Angry Doctor

Friday, June 20, 2008

A £10,000 challenge

Via Orac, news about a professor of homeopathy who has offered a £10,000 prize to anyone who can "demonstrate that homeopathy is effective by showing that the Cochrane Collaboration has published a review that is strongly and conclusively positive about high dilution homeopathic remedies for any human condition".

As far as angry doc knows, no one has taken up the challenge, but Le Canard Noir at Quackometer tells us that "excuses for ignoring the challenge are already being discussed on homeopathic sites and message boards". angry doc believes that the Professor Ernst is familiar with most of them.

While not as well-known as acupuncture and TCM, two forms of alternative medicine which we discuss regularly on this blog, homeopathy nonetheless has its presence in Singapore, and from angry doc's personal observation it is growing. While herbal medicine and acupuncture have shown efficacy for certain conditions and have plausible or known mechanisms of action, the same cannot be said of homeopathy.

angry doc thinks all healthcare workers should be aware of this relatively new form of alternative medicine, so we can educate our patients about it. Homeopathy simply does not hold water*.

* - Sorry, I just couldn't resist.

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  • Its a growing problem here and the laws regarding such faux remedies are vague and hardly enforced with respect to homeopathy.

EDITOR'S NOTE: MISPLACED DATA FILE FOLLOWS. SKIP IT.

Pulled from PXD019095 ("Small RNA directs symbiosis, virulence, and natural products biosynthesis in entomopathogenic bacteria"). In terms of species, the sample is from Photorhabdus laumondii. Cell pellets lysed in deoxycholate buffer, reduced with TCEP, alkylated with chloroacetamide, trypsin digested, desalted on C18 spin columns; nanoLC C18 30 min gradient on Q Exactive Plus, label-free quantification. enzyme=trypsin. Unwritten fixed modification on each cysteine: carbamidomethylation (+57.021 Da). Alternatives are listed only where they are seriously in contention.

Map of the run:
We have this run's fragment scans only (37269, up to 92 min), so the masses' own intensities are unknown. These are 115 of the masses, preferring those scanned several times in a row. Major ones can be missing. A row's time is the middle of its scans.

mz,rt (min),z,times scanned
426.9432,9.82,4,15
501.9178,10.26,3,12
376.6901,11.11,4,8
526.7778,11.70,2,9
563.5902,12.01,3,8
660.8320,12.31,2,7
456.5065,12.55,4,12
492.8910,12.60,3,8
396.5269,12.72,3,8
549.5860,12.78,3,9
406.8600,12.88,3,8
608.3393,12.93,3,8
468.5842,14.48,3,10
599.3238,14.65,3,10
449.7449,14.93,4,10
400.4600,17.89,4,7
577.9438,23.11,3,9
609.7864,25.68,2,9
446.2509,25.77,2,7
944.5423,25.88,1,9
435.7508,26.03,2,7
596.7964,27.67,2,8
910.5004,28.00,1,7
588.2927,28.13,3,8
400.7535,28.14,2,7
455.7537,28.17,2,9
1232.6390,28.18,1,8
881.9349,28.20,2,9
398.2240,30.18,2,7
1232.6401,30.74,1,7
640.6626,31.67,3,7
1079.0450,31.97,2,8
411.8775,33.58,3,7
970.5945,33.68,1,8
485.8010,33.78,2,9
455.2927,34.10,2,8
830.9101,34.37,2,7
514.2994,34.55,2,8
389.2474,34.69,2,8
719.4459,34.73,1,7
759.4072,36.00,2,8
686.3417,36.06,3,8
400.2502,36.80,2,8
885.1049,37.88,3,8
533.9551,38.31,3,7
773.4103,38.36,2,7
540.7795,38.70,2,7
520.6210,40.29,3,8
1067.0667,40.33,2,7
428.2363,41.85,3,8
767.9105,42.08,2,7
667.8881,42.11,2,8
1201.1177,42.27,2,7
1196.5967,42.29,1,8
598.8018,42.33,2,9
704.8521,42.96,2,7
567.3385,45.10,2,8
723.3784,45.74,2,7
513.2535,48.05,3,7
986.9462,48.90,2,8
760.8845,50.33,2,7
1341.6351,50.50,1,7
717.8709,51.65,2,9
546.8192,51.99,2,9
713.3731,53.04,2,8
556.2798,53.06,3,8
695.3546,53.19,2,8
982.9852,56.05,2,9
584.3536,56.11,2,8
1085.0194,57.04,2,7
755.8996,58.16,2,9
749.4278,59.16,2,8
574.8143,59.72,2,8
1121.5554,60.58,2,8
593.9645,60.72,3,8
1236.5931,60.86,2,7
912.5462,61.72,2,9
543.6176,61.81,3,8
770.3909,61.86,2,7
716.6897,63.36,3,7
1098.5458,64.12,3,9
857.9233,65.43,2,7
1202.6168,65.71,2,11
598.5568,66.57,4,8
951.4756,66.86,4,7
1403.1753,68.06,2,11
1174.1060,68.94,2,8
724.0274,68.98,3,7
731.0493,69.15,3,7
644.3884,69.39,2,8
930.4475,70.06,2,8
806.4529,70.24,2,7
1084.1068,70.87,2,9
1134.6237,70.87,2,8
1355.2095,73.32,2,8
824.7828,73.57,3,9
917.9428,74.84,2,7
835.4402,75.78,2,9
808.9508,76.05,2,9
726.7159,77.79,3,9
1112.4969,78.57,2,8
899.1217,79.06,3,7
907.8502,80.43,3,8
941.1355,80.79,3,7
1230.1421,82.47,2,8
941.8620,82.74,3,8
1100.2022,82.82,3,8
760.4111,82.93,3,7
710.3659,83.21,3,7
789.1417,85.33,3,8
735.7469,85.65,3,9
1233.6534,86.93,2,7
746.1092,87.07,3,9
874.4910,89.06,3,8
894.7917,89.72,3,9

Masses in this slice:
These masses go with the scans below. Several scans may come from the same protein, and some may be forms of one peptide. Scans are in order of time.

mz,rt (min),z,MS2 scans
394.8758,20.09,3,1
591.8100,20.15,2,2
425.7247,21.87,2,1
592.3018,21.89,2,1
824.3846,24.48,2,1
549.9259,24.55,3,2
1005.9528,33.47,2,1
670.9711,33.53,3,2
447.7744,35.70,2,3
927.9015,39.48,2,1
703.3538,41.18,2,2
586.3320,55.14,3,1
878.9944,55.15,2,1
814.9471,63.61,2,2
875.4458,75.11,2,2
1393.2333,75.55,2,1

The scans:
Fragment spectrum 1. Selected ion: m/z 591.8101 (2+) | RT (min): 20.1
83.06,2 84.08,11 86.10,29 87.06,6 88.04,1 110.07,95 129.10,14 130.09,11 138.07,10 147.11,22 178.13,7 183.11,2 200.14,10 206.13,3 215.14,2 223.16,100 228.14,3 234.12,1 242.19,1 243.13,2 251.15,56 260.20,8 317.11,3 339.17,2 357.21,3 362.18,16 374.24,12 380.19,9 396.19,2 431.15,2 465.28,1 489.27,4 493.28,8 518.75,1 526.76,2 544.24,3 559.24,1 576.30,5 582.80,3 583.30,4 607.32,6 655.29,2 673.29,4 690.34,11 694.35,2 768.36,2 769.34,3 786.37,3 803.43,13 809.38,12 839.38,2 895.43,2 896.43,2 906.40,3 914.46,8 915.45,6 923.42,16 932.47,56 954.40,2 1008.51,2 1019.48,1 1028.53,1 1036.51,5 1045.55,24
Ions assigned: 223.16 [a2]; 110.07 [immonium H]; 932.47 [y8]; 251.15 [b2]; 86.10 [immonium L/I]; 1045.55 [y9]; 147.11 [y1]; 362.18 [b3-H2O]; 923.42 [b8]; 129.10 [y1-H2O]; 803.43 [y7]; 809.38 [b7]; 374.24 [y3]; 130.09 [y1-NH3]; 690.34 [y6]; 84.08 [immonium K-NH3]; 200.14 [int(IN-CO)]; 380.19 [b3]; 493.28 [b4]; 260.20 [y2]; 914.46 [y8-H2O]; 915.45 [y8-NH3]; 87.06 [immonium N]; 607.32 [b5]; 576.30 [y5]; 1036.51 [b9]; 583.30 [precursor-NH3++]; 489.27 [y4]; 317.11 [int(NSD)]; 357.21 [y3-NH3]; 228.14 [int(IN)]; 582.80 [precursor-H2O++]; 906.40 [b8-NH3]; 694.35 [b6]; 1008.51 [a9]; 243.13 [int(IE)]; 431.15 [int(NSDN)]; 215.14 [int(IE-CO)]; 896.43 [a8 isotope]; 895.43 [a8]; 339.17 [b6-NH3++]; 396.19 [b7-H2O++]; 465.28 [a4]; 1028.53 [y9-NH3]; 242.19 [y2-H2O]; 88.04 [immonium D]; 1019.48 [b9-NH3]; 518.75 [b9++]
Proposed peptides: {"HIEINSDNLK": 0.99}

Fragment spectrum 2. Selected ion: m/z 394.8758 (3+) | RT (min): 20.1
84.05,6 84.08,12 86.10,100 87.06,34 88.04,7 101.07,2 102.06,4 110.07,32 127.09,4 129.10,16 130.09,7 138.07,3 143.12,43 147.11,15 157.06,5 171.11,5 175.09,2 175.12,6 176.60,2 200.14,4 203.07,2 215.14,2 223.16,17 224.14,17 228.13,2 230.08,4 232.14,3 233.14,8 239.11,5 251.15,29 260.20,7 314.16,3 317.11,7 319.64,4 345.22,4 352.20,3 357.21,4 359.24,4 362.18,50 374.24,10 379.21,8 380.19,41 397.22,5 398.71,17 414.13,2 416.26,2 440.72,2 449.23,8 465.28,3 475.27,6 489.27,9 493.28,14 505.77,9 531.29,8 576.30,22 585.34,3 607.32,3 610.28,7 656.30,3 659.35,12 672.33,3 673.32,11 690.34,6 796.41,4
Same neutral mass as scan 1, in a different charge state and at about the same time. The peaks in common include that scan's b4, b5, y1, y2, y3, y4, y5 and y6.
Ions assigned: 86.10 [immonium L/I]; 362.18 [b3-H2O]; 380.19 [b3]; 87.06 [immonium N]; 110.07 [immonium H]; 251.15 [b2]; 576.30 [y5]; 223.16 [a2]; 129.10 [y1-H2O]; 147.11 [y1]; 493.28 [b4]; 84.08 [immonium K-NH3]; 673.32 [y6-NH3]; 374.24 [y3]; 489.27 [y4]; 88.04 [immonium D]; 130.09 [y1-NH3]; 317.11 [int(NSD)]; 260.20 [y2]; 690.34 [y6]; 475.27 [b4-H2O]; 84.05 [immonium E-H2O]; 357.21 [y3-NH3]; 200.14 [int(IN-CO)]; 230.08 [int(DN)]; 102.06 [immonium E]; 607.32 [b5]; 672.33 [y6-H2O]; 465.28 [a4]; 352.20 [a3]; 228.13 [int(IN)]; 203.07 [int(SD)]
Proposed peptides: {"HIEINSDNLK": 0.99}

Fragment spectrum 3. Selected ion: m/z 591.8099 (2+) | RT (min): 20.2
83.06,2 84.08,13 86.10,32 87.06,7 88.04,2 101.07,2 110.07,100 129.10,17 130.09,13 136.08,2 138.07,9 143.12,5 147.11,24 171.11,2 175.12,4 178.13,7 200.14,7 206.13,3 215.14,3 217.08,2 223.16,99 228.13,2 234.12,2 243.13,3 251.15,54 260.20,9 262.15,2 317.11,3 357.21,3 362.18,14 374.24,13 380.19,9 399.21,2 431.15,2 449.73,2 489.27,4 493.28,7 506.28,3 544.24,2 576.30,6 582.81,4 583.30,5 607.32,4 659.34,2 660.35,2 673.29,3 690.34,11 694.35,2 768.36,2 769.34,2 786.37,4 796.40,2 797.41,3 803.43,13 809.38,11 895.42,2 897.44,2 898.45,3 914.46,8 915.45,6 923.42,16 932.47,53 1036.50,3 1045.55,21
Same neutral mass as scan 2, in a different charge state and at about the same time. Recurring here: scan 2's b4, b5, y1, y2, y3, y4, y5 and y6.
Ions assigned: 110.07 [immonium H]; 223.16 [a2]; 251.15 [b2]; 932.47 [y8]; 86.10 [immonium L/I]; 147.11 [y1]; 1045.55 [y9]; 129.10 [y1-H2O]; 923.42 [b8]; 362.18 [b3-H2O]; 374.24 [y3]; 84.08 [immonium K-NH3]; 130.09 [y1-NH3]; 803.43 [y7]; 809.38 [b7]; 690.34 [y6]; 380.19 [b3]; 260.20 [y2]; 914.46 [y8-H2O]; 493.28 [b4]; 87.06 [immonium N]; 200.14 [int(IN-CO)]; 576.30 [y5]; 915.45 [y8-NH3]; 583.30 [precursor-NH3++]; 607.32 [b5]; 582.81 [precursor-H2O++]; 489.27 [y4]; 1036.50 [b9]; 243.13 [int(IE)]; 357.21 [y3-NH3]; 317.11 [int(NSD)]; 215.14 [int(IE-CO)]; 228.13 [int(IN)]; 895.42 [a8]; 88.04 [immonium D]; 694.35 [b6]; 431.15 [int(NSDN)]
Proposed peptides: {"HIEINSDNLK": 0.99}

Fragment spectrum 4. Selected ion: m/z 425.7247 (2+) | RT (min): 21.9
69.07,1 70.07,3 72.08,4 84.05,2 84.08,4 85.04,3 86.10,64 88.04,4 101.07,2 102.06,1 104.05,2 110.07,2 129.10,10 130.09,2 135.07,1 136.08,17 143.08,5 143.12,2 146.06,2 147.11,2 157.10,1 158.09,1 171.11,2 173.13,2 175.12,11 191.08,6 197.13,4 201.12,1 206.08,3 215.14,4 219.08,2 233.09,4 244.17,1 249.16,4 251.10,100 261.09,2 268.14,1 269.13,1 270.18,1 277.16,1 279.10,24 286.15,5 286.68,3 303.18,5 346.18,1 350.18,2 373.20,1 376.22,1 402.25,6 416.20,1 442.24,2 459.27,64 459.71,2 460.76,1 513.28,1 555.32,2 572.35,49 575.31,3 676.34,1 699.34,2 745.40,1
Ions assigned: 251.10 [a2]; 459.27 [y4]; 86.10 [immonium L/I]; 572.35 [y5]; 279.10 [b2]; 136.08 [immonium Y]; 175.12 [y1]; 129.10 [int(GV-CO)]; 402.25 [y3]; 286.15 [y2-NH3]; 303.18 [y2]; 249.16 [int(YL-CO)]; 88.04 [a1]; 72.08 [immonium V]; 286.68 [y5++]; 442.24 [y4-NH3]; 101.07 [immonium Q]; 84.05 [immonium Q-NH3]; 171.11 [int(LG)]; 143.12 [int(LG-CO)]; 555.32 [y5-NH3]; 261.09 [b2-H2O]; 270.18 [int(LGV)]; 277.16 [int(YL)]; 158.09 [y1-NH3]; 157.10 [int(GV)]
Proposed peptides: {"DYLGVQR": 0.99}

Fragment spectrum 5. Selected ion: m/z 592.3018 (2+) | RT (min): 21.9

Sometimes I wish we could do more about Quackery than just public education via Clearthought.

    By Anonymous Edgar, At June 20, 2008 8:31 pm  

  • Unfortunately homeopathy falls under the same category as "traditional medicines" and is "not subjected to pre-marketing approval and licensing for... import, manufacture and sale in Singapore".

    In other words, one takes it at one's own peril, like with Slim 10. Fortunately, it's just water.

    However, homeopaths who advertise that they can treat "blindness, cancer, cataract, drug addiction, deafness, diabetes, epilepsy or fits, hypertension, insanity, kidney diseases, leprosy, menstrual disorders, paralysis, tuberculosis, sexual function, infertility, impotency, frigidity, conception and pregnancy" may run afoul of the law.

    You can always call the HSA if you encounter any such advertisements.

    As I understand it, the HSA is taking a step-wise approach to quack-busting in Singapore, starting with Medical Devices, but I suppose we can always nudge them along.

    By Blogger angry doc, At June 20, 2008 8:52 pm  

  • Since homeopathy here is in its early stages, it's not really well organised so helping bust their quackery is less of a chore. When they become as organised as in the UK then we will have quite a bit of a problem.

    By Anonymous Edgar, At June 23, 2008 11:18 am  

  • Unfortunately, it is worse that you think...

    By Blogger angry doc, At June 23, 2008 6:03 pm  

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